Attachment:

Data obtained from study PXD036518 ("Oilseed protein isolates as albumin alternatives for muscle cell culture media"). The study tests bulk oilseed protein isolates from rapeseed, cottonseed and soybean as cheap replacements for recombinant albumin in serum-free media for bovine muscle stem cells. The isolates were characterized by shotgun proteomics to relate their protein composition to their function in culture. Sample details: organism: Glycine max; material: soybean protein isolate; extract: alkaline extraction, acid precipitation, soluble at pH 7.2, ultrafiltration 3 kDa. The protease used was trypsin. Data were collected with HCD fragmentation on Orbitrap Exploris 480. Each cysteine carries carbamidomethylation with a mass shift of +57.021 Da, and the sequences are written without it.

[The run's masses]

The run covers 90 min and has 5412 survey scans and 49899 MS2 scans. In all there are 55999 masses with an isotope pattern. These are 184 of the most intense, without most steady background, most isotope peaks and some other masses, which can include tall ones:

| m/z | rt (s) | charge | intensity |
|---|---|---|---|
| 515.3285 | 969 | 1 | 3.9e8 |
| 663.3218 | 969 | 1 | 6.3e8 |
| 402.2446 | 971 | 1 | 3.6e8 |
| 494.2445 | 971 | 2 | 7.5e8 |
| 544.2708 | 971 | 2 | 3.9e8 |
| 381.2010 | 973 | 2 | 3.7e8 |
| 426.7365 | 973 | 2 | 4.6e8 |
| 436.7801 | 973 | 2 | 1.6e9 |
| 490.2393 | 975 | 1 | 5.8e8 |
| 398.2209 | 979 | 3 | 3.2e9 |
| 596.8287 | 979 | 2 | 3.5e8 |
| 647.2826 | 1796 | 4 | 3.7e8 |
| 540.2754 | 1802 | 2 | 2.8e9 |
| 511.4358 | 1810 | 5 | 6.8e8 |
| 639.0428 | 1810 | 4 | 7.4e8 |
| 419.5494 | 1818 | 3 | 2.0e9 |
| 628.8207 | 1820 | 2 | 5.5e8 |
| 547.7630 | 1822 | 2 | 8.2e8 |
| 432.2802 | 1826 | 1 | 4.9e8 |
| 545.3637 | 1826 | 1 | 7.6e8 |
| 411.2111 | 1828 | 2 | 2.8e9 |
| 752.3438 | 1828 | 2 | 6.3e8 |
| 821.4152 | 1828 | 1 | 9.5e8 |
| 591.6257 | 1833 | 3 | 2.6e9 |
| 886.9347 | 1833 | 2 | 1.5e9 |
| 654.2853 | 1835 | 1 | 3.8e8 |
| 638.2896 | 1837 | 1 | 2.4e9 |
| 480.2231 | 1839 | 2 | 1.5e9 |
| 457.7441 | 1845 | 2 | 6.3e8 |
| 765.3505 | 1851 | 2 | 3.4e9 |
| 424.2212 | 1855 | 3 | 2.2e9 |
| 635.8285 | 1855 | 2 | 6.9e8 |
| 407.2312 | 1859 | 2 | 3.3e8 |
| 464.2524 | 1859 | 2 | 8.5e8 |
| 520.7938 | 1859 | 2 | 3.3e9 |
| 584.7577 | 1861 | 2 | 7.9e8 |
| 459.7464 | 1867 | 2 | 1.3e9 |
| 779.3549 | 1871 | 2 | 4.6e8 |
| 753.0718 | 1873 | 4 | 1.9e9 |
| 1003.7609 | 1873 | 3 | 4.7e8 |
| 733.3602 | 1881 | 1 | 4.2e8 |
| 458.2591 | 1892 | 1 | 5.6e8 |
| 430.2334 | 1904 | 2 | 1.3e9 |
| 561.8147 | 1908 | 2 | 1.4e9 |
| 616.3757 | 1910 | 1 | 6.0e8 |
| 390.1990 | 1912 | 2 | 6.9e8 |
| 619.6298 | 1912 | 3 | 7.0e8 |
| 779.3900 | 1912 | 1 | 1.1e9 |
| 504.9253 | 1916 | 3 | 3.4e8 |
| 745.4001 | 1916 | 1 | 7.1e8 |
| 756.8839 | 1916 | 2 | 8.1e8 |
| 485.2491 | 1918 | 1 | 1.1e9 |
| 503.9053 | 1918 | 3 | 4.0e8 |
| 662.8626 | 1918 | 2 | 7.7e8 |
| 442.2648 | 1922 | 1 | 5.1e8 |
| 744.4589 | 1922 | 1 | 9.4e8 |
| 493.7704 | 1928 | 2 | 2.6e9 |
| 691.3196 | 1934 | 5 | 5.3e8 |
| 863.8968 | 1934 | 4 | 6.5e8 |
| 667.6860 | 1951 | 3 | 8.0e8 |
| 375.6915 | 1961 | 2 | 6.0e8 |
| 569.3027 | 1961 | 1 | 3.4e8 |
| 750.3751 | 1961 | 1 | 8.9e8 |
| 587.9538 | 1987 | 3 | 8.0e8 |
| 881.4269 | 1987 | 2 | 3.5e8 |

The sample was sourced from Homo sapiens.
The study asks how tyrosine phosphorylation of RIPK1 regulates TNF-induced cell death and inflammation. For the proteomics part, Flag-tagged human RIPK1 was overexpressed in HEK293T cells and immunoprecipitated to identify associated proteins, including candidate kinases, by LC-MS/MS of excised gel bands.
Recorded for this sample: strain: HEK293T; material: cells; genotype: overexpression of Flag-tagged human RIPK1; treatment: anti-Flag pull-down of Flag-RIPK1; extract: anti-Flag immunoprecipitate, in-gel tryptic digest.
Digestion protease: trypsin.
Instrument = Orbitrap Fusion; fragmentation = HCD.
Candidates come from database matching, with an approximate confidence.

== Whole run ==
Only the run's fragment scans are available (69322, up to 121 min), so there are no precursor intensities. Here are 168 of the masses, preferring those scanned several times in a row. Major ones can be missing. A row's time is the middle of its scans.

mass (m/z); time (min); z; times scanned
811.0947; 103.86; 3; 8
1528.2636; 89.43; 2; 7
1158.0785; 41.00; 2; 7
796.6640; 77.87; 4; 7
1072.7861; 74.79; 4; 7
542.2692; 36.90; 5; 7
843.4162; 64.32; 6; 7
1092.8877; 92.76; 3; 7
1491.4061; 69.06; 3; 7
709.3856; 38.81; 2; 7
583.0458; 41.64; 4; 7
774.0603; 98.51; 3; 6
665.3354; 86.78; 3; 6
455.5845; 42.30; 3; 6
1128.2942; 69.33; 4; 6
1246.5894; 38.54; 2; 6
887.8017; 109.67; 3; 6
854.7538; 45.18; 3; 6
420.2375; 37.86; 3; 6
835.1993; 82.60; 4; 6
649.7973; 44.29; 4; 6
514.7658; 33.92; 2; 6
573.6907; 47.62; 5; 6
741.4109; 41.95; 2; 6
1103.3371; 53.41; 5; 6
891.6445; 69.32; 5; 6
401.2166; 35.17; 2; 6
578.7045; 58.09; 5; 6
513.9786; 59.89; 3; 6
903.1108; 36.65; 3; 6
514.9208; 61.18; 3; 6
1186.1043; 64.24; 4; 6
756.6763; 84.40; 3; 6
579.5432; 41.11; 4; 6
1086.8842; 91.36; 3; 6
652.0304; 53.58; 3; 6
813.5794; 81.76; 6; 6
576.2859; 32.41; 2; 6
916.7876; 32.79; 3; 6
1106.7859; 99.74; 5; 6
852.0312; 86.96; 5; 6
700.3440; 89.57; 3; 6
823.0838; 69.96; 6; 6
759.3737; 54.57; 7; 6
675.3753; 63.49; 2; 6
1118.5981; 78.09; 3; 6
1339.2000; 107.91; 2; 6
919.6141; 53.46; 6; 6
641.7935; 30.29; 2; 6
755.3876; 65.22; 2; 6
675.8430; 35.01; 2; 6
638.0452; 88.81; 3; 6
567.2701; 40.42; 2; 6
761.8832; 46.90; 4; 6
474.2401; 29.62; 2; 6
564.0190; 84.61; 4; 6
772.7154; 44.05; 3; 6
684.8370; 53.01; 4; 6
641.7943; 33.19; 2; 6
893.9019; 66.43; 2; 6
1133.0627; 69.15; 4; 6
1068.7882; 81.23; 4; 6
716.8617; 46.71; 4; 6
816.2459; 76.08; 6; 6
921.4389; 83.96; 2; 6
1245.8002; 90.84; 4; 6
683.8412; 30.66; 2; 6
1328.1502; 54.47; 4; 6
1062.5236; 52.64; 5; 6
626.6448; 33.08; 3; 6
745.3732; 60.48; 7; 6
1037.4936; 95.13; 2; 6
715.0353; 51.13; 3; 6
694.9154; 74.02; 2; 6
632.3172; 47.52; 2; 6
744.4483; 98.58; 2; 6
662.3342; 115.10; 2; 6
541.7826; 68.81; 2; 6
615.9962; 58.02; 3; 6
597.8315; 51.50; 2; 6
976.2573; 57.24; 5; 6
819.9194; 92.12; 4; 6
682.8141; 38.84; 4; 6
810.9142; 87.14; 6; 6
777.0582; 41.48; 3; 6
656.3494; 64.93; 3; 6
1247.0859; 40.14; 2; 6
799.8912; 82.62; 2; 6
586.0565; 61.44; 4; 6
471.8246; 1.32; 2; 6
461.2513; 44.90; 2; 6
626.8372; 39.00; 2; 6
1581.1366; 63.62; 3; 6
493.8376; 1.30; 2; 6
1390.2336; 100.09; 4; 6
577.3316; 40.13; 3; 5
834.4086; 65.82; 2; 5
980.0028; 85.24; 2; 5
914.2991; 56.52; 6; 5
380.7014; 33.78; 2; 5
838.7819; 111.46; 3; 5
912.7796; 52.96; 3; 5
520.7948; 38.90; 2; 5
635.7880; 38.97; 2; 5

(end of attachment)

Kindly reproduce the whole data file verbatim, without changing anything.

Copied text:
Data obtained from study PXD036518 ("Oilseed protein isolates as albumin alternatives for muscle cell culture media"). The study tests bulk oilseed protein isolates from rapeseed, cottonseed and soybean as cheap replacements for recombinant albumin in serum-free media for bovine muscle stem cells. The isolates were characterized by shotgun proteomics to relate their protein composition to their function in culture. Sample details: organism: Glycine max; material: soybean protein isolate; extract: alkaline extraction, acid precipitation, soluble at pH 7.2, ultrafiltration 3 kDa. The protease used was trypsin. Data were collected with HCD fragmentation on Orbitrap Exploris 480. Each cysteine carries carbamidomethylation with a mass shift of +57.021 Da, and the sequences are written without it.

[The run's masses]

The run covers 90 min and has 5412 survey scans and 49899 MS2 scans. In all there are 55999 masses with an isotope pattern. These are 184 of the most intense, without most steady background, most isotope peaks and some other masses, which can include tall ones:

| m/z | rt (s) | charge | intensity |
|---|---|---|---|
| 515.3285 | 969 | 1 | 3.9e8 |
| 663.3218 | 969 | 1 | 6.3e8 |
| 402.2446 | 971 | 1 | 3.6e8 |
| 494.2445 | 971 | 2 | 7.5e8 |
| 544.2708 | 971 | 2 | 3.9e8 |
| 381.2010 | 973 | 2 | 3.7e8 |
| 426.7365 | 973 | 2 | 4.6e8 |
| 436.7801 | 973 | 2 | 1.6e9 |
| 490.2393 | 975 | 1 | 5.8e8 |
| 398.2209 | 979 | 3 | 3.2e9 |
| 596.8287 | 979 | 2 | 3.5e8 |
| 647.2826 | 1796 | 4 | 3.7e8 |
| 540.2754 | 1802 | 2 | 2.8e9 |
| 511.4358 | 1810 | 5 | 6.8e8 |
| 639.0428 | 1810 | 4 | 7.4e8 |
| 419.5494 | 1818 | 3 | 2.0e9 |
| 628.8207 | 1820 | 2 | 5.5e8 |
| 547.7630 | 1822 | 2 | 8.2e8 |
| 432.2802 | 1826 | 1 | 4.9e8 |
| 545.3637 | 1826 | 1 | 7.6e8 |
| 411.2111 | 1828 | 2 | 2.8e9 |
| 752.3438 | 1828 | 2 | 6.3e8 |
| 821.4152 | 1828 | 1 | 9.5e8 |
| 591.6257 | 1833 | 3 | 2.6e9 |
| 886.9347 | 1833 | 2 | 1.5e9 |
| 654.2853 | 1835 | 1 | 3.8e8 |
| 638.2896 | 1837 | 1 | 2.4e9 |
| 480.2231 | 1839 | 2 | 1.5e9 |
| 457.7441 | 1845 | 2 | 6.3e8 |
| 765.3505 | 1851 | 2 | 3.4e9 |
| 424.2212 | 1855 | 3 | 2.2e9 |
| 635.8285 | 1855 | 2 | 6.9e8 |
| 407.2312 | 1859 | 2 | 3.3e8 |
| 464.2524 | 1859 | 2 | 8.5e8 |
| 520.7938 | 1859 | 2 | 3.3e9 |
| 584.7577 | 1861 | 2 | 7.9e8 |
| 459.7464 | 1867 | 2 | 1.3e9 |
| 779.3549 | 1871 | 2 | 4.6e8 |
| 753.0718 | 1873 | 4 | 1.9e9 |
| 1003.7609 | 1873 | 3 | 4.7e8 |
| 733.3602 | 1881 | 1 | 4.2e8 |
| 458.2591 | 1892 | 1 | 5.6e8 |
| 430.2334 | 1904 | 2 | 1.3e9 |
| 561.8147 | 1908 | 2 | 1.4e9 |
| 616.3757 | 1910 | 1 | 6.0e8 |
| 390.1990 | 1912 | 2 | 6.9e8 |
| 619.6298 | 1912 | 3 | 7.0e8 |
| 779.3900 | 1912 | 1 | 1.1e9 |
| 504.9253 | 1916 | 3 | 3.4e8 |
| 745.4001 | 1916 | 1 | 7.1e8 |
| 756.8839 | 1916 | 2 | 8.1e8 |
| 485.2491 | 1918 | 1 | 1.1e9 |
| 503.9053 | 1918 | 3 | 4.0e8 |
| 662.8626 | 1918 | 2 | 7.7e8 |
| 442.2648 | 1922 | 1 | 5.1e8 |
| 744.4589 | 1922 | 1 | 9.4e8 |
| 493.7704 | 1928 | 2 | 2.6e9 |
| 691.3196 | 1934 | 5 | 5.3e8 |
| 863.8968 | 1934 | 4 | 6.5e8 |
| 667.6860 | 1951 | 3 | 8.0e8 |
| 375.6915 | 1961 | 2 | 6.0e8 |
| 569.3027 | 1961 | 1 | 3.4e8 |
| 750.3751 | 1961 | 1 | 8.9e8 |
| 587.9538 | 1987 | 3 | 8.0e8 |
| 881.4269 | 1987 | 2 | 3.5e8 |

The sample was sourced from Homo sapiens.
The study asks how tyrosine phosphorylation of RIPK1 regulates TNF-induced cell death and inflammation. For the proteomics part, Flag-tagged human RIPK1 was overexpressed in HEK293T cells and immunoprecipitated to identify associated proteins, including candidate kinases, by LC-MS/MS of excised gel bands.
Recorded for this sample: strain: HEK293T; material: cells; genotype: overexpression of Flag-tagged human RIPK1; treatment: anti-Flag pull-down of Flag-RIPK1; extract: anti-Flag immunoprecipitate, in-gel tryptic digest.
Digestion protease: trypsin.
Instrument = Orbitrap Fusion; fragmentation = HCD.
Candidates come from database matching, with an approximate confidence.

== Whole run ==
Only the run's fragment scans are available (69322, up to 121 min), so there are no precursor intensities. Here are 168 of the masses, preferring those scanned several times in a row. Major ones can be missing. A row's time is the middle of its scans.

mass (m/z); time (min); z; times scanned
811.0947; 103.86; 3; 8
1528.2636; 89.43; 2; 7
1158.0785; 41.00; 2; 7
796.6640; 77.87; 4; 7
1072.7861; 74.79; 4; 7
542.2692; 36.90; 5; 7
843.4162; 64.32; 6; 7
1092.8877; 92.76; 3; 7
1491.4061; 69.06; 3; 7
709.3856; 38.81; 2; 7
583.0458; 41.64; 4; 7
774.0603; 98.51; 3; 6
665.3354; 86.78; 3; 6
455.5845; 42.30; 3; 6
1128.2942; 69.33; 4; 6
1246.5894; 38.54; 2; 6
887.8017; 109.67; 3; 6
854.7538; 45.18; 3; 6
420.2375; 37.86; 3; 6
835.1993; 82.60; 4; 6
649.7973; 44.29; 4; 6
514.7658; 33.92; 2; 6
573.6907; 47.62; 5; 6
741.4109; 41.95; 2; 6
1103.3371; 53.41; 5; 6
891.6445; 69.32; 5; 6
401.2166; 35.17; 2; 6
578.7045; 58.09; 5; 6
513.9786; 59.89; 3; 6
903.1108; 36.65; 3; 6
514.9208; 61.18; 3; 6
1186.1043; 64.24; 4; 6
756.6763; 84.40; 3; 6
579.5432; 41.11; 4; 6
1086.8842; 91.36; 3; 6
652.0304; 53.58; 3; 6
813.5794; 81.76; 6; 6
576.2859; 32.41; 2; 6
916.7876; 32.79; 3; 6
1106.7859; 99.74; 5; 6
852.0312; 86.96; 5; 6
700.3440; 89.57; 3; 6
823.0838; 69.96; 6; 6
759.3737; 54.57; 7; 6
675.3753; 63.49; 2; 6
1118.5981; 78.09; 3; 6
1339.2000; 107.91; 2; 6
919.6141; 53.46; 6; 6
641.7935; 30.29; 2; 6
755.3876; 65.22; 2; 6
675.8430; 35.01; 2; 6
638.0452; 88.81; 3; 6
567.2701; 40.42; 2; 6
761.8832; 46.90; 4; 6
474.2401; 29.62; 2; 6
564.0190; 84.61; 4; 6
772.7154; 44.05; 3; 6
684.8370; 53.01; 4; 6
641.7943; 33.19; 2; 6
893.9019; 66.43; 2; 6
1133.0627; 69.15; 4; 6
1068.7882; 81.23; 4; 6
716.8617; 46.71; 4; 6
816.2459; 76.08; 6; 6
921.4389; 83.96; 2; 6
1245.8002; 90.84; 4; 6
683.8412; 30.66; 2; 6
1328.1502; 54.47; 4; 6
1062.5236; 52.64; 5; 6
626.6448; 33.08; 3; 6
745.3732; 60.48; 7; 6
1037.4936; 95.13; 2; 6
715.0353; 51.13; 3; 6
694.9154; 74.02; 2; 6
632.3172; 47.52; 2; 6
744.4483; 98.58; 2; 6
662.3342; 115.10; 2; 6
541.7826; 68.81; 2; 6
615.9962; 58.02; 3; 6
597.8315; 51.50; 2; 6
976.2573; 57.24; 5; 6
819.9194; 92.12; 4; 6
682.8141; 38.84; 4; 6
810.9142; 87.14; 6; 6
777.0582; 41.48; 3; 6
656.3494; 64.93; 3; 6
1247.0859; 40.14; 2; 6
799.8912; 82.62; 2; 6
586.0565; 61.44; 4; 6
471.8246; 1.32; 2; 6
461.2513; 44.90; 2; 6
626.8372; 39.00; 2; 6
1581.1366; 63.62; 3; 6
493.8376; 1.30; 2; 6
1390.2336; 100.09; 4; 6
577.3316; 40.13; 3; 5
834.4086; 65.82; 2; 5
980.0028; 85.24; 2; 5
914.2991; 56.52; 6; 5
380.7014; 33.78; 2; 5
838.7819; 111.46; 3; 5
912.7796; 52.96; 3; 5
520.7948; 38.90; 2; 5
635.7880; 38.97; 2; 5